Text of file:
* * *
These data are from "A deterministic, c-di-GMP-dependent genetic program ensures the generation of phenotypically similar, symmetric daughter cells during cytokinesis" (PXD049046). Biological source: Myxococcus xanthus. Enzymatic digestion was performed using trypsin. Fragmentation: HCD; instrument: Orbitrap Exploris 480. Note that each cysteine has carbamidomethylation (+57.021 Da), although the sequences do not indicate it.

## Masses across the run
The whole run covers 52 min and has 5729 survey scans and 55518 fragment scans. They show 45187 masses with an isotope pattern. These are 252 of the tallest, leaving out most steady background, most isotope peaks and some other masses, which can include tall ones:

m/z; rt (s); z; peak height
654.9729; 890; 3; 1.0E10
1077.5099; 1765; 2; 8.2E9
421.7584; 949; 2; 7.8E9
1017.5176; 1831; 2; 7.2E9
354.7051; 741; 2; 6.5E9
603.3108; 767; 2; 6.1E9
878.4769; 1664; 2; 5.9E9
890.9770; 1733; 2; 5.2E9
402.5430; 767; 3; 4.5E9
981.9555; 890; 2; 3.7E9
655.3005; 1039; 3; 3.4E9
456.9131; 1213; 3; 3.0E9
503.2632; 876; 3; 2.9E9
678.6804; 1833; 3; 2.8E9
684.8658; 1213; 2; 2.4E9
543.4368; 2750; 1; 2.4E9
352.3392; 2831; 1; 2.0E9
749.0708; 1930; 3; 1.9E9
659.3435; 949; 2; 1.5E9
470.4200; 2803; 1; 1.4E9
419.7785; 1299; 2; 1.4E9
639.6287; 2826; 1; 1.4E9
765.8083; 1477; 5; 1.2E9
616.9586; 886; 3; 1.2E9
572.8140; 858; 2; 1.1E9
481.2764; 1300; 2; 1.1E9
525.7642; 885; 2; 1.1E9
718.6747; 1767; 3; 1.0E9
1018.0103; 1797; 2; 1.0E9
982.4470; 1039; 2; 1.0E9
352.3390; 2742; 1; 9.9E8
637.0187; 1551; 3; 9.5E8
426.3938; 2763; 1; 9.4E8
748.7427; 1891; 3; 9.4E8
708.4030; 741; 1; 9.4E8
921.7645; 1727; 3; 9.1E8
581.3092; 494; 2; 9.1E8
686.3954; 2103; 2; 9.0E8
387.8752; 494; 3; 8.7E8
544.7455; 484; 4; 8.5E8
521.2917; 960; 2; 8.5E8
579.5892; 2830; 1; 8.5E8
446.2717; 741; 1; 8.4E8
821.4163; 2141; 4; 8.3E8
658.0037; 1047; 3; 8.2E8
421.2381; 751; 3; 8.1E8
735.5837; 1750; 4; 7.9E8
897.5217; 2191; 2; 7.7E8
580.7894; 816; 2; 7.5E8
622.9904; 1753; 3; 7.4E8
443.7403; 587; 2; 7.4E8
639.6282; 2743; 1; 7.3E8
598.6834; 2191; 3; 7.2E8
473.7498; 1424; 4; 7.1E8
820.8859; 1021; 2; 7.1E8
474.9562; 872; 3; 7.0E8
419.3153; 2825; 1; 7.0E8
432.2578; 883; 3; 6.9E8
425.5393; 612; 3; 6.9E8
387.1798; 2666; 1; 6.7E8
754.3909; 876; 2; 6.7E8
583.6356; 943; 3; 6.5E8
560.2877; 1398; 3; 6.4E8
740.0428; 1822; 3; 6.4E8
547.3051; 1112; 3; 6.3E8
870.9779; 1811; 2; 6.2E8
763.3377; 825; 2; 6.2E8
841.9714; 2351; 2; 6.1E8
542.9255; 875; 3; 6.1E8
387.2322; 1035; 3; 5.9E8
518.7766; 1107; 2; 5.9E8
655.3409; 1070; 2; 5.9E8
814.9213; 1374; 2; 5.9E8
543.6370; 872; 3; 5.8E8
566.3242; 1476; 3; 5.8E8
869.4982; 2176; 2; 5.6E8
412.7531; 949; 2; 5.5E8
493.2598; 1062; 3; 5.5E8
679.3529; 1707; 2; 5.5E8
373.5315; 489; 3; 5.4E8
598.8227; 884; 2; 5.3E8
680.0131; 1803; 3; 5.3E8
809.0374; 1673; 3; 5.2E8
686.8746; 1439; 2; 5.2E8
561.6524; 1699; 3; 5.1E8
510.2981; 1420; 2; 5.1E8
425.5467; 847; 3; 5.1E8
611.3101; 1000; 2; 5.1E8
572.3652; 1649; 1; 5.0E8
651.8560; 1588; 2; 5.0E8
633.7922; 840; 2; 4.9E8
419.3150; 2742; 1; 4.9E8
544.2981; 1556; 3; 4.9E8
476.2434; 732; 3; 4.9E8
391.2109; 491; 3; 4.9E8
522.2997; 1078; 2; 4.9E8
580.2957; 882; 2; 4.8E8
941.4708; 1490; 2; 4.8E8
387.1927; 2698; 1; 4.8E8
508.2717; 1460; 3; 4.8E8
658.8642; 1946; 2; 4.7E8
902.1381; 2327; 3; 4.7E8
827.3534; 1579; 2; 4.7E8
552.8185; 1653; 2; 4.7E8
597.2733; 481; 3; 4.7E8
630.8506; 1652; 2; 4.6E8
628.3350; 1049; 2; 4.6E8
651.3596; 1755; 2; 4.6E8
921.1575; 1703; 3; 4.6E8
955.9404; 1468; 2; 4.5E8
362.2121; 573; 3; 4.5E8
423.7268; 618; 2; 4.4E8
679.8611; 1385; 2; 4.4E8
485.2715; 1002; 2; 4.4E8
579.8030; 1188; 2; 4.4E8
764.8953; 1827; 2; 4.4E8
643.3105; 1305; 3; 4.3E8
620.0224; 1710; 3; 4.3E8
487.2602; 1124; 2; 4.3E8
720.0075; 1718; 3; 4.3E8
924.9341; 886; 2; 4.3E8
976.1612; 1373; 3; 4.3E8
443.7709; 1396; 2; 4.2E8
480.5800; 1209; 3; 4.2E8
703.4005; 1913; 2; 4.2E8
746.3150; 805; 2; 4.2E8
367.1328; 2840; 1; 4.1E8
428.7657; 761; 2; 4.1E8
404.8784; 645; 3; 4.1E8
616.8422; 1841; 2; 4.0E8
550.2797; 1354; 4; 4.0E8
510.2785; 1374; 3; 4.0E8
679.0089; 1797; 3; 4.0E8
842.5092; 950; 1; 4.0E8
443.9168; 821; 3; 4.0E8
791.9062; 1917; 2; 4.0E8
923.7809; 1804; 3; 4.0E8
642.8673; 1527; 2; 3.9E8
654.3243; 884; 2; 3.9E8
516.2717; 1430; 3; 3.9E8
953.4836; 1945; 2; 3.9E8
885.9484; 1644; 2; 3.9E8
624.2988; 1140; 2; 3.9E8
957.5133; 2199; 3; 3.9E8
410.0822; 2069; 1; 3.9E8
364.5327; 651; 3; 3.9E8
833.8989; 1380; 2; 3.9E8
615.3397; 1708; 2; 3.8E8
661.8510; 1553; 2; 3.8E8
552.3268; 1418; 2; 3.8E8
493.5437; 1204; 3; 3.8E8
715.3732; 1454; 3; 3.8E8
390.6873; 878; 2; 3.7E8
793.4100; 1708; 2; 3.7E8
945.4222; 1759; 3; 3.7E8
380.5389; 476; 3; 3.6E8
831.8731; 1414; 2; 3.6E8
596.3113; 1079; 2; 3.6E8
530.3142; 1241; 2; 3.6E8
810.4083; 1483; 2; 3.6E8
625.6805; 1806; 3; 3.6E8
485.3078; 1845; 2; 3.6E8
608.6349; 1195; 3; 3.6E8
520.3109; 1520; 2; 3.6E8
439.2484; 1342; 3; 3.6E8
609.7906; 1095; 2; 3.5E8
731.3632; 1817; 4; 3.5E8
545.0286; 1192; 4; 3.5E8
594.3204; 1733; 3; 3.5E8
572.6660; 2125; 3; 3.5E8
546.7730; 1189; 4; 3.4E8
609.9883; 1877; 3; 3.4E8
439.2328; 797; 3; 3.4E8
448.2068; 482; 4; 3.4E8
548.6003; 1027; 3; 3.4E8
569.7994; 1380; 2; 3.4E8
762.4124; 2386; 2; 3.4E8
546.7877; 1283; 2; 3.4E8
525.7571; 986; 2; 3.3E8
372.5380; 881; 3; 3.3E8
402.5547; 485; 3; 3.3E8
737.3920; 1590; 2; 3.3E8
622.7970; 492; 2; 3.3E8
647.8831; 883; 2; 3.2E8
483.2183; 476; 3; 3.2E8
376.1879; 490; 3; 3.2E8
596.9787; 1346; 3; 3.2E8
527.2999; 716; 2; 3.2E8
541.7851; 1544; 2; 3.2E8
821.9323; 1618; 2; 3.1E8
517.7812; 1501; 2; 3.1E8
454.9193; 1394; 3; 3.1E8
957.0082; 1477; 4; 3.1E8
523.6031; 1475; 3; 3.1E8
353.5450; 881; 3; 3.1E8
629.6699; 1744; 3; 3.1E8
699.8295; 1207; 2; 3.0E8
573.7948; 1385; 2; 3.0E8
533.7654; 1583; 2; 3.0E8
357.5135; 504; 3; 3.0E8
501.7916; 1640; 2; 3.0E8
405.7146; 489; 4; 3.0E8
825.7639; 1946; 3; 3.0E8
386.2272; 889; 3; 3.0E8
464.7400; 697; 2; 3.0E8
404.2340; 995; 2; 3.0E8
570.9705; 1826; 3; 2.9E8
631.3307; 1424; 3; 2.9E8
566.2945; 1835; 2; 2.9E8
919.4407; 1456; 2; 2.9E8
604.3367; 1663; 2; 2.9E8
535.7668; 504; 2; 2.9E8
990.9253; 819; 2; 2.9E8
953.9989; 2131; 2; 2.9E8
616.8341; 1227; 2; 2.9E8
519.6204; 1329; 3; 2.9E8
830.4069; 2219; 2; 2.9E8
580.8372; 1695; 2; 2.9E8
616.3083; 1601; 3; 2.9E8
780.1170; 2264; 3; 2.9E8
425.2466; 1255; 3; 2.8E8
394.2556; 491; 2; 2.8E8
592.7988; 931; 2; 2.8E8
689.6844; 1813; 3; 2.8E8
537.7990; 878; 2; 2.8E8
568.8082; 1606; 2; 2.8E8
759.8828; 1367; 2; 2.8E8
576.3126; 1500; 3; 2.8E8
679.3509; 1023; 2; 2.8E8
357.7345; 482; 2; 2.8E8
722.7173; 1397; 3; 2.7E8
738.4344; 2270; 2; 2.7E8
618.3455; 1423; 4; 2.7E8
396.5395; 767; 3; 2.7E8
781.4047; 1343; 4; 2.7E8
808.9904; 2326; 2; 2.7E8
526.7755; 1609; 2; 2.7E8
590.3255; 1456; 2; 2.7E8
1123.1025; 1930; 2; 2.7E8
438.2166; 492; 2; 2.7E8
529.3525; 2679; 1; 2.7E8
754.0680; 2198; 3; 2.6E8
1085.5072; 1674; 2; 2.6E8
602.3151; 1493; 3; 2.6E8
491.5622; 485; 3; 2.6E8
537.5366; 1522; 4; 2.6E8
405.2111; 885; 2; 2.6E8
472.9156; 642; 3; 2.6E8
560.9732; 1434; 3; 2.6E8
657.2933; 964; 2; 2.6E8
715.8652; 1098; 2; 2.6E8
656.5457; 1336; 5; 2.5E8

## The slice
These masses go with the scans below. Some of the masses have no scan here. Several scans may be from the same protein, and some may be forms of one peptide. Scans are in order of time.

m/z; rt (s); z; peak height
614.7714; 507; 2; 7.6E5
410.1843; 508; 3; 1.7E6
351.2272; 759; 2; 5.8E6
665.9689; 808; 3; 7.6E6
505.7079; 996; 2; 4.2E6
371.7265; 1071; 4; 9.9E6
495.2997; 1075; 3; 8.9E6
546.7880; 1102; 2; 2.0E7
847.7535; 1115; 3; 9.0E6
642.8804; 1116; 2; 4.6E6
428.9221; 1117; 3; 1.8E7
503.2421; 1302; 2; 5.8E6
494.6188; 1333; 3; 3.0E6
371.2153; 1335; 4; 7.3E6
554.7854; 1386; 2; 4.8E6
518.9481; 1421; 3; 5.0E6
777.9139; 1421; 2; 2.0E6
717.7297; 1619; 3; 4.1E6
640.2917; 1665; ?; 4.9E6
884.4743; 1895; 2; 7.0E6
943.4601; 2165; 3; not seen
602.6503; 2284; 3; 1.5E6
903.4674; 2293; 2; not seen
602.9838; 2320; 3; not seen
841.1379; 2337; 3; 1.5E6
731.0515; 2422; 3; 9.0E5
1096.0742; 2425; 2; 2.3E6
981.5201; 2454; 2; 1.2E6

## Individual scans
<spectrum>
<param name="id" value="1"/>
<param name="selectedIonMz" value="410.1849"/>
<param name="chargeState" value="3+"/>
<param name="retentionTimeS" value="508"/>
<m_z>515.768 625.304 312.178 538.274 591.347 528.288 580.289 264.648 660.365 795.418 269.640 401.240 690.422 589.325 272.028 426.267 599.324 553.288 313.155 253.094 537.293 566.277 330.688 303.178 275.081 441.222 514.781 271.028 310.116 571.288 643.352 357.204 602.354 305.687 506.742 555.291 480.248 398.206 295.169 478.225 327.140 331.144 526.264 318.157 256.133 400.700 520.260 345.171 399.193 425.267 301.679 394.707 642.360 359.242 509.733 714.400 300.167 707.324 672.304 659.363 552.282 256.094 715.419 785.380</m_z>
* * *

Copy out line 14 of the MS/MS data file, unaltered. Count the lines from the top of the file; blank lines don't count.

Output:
981.9555; 890; 2; 3.7E9